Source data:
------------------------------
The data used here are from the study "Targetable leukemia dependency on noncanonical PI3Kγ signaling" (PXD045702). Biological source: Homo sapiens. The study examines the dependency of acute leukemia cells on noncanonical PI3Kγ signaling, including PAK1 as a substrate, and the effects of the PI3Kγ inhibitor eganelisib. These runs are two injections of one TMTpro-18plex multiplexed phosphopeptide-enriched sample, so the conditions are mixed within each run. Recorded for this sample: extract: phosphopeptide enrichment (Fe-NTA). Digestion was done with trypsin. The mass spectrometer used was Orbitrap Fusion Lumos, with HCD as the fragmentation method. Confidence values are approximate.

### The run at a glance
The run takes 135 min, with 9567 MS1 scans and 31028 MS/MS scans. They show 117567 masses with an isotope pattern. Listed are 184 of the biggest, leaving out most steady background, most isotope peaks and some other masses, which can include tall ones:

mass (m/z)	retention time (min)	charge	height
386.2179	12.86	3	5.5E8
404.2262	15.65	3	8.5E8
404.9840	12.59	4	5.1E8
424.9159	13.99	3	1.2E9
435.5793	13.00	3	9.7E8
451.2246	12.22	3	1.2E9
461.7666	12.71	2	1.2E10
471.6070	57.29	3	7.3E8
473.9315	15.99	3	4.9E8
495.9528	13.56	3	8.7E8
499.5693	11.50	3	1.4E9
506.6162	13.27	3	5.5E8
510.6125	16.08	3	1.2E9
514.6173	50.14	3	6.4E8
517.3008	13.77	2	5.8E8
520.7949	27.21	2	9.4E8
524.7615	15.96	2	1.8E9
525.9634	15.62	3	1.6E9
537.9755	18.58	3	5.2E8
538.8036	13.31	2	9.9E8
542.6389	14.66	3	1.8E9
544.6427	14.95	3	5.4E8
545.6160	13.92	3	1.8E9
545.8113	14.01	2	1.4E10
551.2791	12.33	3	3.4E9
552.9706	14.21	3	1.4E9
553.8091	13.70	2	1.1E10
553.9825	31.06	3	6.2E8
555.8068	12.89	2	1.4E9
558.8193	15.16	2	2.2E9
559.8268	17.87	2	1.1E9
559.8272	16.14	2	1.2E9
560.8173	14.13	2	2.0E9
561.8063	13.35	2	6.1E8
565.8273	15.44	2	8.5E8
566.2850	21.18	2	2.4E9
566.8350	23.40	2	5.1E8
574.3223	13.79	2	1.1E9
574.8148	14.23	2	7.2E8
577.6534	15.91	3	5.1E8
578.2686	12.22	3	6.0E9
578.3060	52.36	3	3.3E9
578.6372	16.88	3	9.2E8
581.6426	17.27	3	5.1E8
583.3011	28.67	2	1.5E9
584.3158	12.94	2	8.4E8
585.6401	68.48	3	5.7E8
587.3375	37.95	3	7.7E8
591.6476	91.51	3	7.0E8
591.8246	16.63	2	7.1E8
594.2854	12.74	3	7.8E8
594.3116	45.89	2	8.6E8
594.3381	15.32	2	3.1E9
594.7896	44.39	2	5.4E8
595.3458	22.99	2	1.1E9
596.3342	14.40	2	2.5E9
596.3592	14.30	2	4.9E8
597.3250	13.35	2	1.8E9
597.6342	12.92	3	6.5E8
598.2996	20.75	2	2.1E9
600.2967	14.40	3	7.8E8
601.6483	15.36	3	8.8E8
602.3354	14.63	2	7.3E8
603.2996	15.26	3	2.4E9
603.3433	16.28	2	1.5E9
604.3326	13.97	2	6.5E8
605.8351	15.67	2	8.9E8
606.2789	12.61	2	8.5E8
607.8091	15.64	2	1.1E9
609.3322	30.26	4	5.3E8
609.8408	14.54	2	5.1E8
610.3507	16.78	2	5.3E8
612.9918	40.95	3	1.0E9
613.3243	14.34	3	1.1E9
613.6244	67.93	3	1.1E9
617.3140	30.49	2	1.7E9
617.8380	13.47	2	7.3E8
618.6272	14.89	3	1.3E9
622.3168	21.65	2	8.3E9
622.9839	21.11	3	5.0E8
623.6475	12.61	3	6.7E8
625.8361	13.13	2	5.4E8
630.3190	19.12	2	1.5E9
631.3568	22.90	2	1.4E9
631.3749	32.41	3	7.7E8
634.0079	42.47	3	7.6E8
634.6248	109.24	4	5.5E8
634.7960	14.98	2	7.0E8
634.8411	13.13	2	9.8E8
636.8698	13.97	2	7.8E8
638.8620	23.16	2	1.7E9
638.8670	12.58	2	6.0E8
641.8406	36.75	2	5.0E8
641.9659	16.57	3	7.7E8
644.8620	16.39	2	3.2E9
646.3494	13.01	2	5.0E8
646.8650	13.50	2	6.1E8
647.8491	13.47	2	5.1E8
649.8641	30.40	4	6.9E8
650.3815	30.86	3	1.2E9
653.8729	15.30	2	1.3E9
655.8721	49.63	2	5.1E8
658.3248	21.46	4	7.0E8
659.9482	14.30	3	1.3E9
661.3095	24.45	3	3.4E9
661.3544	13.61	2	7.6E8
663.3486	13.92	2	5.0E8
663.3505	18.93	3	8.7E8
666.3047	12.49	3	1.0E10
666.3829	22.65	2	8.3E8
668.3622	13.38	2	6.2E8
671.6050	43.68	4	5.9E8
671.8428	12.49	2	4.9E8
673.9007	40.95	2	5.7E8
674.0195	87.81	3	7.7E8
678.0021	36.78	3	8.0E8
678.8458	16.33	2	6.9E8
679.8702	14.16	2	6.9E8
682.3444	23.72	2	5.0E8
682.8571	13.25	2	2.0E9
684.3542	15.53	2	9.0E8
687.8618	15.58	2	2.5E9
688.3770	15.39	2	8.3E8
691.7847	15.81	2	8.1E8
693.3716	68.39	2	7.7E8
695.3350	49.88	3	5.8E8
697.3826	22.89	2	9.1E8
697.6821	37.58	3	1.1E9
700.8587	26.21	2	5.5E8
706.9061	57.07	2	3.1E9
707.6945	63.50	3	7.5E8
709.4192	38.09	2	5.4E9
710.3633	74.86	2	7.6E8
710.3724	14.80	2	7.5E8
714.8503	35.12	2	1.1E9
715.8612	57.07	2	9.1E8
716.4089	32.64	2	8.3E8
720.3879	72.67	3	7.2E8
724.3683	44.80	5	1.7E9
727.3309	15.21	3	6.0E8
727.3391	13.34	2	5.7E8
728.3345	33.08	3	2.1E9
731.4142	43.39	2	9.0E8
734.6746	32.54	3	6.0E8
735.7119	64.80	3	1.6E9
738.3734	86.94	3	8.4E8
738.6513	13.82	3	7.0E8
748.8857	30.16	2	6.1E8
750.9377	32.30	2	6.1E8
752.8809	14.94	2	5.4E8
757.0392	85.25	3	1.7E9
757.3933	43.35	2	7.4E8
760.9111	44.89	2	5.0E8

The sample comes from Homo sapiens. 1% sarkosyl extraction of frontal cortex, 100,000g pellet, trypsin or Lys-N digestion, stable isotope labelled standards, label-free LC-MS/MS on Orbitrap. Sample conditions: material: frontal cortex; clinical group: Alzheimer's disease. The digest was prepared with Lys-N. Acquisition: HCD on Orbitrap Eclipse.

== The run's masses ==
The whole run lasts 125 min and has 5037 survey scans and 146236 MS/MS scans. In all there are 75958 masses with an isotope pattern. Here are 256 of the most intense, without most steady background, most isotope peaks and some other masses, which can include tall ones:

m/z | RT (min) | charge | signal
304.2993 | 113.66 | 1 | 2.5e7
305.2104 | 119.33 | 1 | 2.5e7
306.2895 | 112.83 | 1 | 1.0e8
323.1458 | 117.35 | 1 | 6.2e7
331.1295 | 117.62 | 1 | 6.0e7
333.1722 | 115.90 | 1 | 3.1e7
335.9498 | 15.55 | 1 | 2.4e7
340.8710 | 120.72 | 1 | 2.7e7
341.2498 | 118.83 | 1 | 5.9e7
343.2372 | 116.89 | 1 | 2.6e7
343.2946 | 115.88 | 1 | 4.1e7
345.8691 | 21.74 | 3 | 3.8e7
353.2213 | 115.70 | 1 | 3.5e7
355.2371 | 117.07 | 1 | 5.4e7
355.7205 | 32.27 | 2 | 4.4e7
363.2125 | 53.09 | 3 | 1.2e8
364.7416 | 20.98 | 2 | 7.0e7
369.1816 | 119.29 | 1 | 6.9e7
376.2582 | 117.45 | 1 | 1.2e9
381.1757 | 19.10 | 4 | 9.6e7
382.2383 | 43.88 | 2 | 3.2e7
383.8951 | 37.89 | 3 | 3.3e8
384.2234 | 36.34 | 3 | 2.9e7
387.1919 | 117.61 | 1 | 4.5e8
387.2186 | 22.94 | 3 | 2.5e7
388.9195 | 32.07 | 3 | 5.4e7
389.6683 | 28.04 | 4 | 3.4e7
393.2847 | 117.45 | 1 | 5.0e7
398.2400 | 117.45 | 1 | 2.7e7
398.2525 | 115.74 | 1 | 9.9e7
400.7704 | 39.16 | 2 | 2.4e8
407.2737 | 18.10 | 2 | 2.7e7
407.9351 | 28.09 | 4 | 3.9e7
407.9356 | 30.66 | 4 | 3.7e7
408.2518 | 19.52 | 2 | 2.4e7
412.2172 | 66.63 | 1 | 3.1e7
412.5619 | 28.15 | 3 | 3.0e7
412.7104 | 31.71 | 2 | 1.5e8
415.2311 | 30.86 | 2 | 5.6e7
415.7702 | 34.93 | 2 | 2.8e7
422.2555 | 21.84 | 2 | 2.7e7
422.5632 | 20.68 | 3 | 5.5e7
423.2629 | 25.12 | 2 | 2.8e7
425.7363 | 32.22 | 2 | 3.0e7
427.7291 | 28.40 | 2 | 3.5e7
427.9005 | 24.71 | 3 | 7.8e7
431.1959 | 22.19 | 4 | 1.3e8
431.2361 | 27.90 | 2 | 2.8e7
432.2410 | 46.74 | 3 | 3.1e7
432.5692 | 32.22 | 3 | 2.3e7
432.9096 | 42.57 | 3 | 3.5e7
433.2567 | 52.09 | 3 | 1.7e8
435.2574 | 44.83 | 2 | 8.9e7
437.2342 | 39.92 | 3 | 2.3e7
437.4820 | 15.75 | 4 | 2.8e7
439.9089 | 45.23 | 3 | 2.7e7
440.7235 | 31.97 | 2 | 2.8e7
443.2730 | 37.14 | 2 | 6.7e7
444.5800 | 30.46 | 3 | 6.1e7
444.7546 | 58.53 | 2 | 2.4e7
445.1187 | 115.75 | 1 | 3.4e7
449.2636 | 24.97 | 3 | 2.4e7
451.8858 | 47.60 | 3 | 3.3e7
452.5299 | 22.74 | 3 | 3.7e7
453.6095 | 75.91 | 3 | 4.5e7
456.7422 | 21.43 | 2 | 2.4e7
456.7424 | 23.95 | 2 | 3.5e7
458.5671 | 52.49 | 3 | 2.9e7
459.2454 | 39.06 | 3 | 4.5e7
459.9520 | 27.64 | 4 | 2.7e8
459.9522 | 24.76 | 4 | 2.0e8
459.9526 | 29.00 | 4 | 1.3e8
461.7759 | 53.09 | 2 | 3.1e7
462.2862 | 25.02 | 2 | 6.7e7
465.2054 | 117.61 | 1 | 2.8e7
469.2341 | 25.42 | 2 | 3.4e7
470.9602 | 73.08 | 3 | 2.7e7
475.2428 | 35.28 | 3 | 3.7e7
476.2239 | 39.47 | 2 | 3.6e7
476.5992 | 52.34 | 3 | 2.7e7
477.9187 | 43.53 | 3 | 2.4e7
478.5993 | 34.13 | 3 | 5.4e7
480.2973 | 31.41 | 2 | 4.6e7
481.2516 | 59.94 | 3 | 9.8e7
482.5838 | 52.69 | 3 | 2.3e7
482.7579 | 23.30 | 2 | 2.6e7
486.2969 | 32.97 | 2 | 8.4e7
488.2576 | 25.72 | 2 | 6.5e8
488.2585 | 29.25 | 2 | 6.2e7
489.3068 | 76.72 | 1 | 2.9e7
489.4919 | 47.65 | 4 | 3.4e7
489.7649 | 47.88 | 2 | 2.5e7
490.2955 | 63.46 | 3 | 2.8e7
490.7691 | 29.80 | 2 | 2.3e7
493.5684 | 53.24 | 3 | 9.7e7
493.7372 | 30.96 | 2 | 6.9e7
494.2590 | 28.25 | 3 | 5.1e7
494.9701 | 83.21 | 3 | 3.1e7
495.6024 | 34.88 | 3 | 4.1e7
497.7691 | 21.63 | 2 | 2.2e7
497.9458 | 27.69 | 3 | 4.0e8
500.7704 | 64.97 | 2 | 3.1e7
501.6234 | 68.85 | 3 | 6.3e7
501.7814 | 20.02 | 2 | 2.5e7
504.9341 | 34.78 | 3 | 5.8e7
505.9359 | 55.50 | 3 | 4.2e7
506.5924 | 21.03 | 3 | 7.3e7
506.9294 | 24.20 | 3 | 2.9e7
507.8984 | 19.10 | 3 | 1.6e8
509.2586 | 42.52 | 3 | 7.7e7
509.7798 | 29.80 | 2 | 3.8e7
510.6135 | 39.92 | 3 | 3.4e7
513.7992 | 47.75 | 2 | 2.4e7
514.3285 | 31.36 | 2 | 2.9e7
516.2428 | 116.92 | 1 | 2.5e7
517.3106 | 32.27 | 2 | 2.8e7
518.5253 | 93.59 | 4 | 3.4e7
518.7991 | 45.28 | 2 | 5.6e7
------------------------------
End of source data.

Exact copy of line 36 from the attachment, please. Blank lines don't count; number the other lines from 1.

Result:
559.8272	16.14	2	1.2E9